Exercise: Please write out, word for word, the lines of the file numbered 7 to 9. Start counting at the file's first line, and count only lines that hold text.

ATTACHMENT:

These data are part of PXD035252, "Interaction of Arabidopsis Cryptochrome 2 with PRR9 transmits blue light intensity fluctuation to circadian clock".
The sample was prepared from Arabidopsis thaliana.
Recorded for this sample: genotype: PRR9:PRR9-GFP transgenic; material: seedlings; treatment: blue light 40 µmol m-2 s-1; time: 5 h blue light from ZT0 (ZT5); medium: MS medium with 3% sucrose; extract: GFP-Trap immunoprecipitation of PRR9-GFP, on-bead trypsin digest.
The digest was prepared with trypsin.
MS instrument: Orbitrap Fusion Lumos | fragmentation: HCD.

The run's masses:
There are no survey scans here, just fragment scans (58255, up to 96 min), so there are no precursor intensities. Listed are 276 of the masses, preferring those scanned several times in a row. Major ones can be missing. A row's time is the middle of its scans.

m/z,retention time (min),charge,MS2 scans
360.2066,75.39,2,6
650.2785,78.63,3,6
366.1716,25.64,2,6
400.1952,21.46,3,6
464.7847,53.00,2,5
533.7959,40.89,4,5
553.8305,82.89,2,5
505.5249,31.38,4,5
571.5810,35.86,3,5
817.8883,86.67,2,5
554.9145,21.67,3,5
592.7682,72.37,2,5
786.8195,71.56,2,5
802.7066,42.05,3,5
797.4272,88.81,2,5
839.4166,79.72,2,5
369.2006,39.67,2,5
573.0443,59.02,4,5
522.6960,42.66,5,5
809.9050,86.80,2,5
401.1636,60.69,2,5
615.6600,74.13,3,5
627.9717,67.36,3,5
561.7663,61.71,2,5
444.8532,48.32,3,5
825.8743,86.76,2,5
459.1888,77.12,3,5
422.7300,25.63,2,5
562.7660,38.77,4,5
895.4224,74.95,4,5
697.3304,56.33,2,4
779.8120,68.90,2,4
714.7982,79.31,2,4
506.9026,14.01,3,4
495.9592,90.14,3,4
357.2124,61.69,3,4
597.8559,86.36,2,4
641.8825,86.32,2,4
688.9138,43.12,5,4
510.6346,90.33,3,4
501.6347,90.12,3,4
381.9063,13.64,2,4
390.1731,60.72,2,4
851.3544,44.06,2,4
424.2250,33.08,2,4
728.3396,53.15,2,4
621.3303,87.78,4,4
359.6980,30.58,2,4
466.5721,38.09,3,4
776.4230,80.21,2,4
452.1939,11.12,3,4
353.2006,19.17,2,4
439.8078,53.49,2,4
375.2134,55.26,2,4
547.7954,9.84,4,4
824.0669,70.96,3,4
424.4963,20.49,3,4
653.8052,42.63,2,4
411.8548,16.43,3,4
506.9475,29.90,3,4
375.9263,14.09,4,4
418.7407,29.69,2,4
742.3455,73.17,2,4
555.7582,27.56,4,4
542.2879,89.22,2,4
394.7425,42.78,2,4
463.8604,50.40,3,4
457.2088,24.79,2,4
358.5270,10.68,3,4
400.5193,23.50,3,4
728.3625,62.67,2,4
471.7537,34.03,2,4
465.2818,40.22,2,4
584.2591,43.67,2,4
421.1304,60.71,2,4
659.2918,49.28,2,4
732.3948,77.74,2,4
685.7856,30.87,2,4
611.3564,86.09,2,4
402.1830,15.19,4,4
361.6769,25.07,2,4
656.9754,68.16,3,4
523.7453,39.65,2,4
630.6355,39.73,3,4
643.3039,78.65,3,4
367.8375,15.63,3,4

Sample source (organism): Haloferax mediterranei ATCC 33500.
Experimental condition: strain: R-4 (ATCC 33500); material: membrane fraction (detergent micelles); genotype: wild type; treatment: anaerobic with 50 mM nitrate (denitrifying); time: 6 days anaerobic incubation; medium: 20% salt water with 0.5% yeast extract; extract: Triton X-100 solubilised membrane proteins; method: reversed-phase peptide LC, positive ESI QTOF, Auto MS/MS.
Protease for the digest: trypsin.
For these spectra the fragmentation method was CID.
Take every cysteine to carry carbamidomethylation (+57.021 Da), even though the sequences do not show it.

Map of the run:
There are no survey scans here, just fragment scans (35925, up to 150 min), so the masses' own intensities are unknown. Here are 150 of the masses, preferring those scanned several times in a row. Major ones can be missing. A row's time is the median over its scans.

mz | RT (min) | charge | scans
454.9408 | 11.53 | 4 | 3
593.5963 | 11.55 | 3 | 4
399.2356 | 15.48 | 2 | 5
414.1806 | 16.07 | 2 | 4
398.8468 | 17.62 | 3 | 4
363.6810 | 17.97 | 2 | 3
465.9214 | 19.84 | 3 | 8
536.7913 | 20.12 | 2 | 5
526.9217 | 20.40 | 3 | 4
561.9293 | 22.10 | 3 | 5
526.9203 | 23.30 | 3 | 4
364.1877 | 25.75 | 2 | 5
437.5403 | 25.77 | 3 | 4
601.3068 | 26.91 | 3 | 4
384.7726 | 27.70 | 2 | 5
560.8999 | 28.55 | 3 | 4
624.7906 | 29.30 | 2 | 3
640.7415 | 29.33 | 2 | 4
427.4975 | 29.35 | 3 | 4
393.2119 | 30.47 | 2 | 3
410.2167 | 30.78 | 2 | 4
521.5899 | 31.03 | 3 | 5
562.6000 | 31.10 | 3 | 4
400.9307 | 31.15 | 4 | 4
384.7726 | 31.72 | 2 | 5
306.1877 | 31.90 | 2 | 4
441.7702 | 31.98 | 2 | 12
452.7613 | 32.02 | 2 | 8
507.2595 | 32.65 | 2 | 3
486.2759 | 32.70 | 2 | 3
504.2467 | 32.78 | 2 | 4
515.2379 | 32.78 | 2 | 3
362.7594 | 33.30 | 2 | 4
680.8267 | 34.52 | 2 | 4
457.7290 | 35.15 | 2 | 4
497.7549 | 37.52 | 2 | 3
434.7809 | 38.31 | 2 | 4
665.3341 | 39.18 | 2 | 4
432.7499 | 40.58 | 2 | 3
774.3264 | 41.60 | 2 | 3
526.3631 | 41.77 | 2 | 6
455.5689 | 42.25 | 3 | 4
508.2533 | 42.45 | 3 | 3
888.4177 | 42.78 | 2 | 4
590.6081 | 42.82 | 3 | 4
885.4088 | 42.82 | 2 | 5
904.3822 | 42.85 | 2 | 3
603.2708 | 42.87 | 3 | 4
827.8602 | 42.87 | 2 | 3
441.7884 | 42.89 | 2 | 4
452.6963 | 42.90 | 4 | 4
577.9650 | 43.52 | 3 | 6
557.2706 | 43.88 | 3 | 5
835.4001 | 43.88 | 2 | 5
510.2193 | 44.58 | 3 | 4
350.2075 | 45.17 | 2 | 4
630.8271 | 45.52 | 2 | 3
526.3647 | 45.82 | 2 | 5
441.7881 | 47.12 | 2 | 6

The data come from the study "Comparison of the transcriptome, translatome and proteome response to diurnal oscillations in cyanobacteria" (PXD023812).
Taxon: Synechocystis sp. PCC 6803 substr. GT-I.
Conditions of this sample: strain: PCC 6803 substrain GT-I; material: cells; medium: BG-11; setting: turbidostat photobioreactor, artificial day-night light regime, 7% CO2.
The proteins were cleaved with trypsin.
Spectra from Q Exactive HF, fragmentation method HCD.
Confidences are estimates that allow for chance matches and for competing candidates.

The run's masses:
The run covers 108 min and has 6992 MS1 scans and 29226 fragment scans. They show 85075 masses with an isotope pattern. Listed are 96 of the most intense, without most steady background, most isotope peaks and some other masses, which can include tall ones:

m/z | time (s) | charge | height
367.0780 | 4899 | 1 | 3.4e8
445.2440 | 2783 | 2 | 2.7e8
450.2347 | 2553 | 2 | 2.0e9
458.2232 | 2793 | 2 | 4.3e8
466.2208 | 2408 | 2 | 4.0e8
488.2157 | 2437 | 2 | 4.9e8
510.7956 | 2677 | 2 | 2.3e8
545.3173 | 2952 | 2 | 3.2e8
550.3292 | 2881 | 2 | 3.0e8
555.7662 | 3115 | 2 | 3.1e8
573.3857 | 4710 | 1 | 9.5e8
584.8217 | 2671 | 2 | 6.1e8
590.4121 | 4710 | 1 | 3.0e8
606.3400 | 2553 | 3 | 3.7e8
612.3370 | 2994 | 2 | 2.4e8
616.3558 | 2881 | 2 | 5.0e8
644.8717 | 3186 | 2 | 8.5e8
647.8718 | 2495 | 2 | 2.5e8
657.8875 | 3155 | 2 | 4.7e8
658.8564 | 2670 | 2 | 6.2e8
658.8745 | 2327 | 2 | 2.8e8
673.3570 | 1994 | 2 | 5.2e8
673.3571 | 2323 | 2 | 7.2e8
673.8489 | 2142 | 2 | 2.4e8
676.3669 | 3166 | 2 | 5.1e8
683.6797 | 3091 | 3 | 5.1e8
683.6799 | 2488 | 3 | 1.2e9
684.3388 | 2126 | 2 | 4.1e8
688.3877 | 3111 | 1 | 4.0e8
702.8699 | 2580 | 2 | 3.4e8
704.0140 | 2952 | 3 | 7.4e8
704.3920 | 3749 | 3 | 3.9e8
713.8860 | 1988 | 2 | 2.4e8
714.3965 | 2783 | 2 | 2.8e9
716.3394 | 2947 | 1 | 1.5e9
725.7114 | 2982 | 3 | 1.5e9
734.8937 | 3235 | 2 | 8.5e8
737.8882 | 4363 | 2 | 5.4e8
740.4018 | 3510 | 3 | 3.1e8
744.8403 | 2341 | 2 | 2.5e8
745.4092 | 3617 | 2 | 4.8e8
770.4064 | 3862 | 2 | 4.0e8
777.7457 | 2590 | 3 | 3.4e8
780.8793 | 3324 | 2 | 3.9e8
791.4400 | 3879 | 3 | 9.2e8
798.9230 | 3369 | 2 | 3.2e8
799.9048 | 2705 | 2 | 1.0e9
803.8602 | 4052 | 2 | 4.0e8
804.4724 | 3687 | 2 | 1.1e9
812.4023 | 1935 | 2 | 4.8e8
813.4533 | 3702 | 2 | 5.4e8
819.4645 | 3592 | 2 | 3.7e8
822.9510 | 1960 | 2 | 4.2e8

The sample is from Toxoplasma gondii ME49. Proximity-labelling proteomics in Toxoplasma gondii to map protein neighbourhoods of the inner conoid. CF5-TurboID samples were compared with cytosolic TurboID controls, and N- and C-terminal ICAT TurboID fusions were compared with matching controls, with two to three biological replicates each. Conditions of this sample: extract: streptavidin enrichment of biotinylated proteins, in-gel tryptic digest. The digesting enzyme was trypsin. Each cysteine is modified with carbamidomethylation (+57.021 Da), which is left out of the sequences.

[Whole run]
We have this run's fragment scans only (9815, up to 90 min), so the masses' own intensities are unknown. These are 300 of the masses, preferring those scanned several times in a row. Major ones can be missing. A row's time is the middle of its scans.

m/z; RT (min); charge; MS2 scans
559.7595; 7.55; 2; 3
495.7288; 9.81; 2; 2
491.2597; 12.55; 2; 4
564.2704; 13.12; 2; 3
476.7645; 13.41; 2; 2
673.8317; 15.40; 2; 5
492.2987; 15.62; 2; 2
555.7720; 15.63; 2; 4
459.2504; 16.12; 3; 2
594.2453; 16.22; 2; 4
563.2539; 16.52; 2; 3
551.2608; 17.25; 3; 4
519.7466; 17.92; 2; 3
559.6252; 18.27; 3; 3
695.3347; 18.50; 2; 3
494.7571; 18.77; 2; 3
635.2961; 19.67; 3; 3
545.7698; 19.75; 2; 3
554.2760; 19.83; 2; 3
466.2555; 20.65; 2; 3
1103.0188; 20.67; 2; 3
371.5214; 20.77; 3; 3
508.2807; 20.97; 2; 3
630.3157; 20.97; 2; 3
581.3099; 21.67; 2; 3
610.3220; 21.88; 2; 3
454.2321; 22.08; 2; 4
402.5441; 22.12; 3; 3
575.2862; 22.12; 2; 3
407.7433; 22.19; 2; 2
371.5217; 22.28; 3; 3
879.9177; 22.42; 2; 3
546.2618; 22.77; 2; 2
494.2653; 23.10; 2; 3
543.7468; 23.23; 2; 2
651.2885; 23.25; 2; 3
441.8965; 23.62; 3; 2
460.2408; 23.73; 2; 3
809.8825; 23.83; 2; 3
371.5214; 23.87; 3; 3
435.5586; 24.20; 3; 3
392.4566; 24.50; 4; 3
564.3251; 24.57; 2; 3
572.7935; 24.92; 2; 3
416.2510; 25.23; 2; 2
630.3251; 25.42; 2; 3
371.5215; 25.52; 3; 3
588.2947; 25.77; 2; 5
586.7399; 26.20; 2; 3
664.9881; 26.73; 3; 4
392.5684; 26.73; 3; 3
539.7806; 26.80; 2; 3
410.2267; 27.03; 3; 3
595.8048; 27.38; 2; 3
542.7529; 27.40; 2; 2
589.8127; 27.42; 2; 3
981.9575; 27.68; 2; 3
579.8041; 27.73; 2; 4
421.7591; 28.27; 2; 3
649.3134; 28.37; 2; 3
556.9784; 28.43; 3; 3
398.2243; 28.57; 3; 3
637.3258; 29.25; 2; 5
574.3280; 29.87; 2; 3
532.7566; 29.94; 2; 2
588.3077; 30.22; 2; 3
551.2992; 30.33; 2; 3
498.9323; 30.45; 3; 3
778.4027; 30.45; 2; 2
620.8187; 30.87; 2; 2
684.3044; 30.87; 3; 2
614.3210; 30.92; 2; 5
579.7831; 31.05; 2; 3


There are no survey scans here, just fragment scans (58255, up to 96 min), so there are no precursor intensities. Listed are 276 of the masses, preferring those scanned several times in a row. Major ones can be missing. A row's time is the middle of its scans.

m/z,retention time (min),charge,MS2 scans
360.2066,75.39,2,6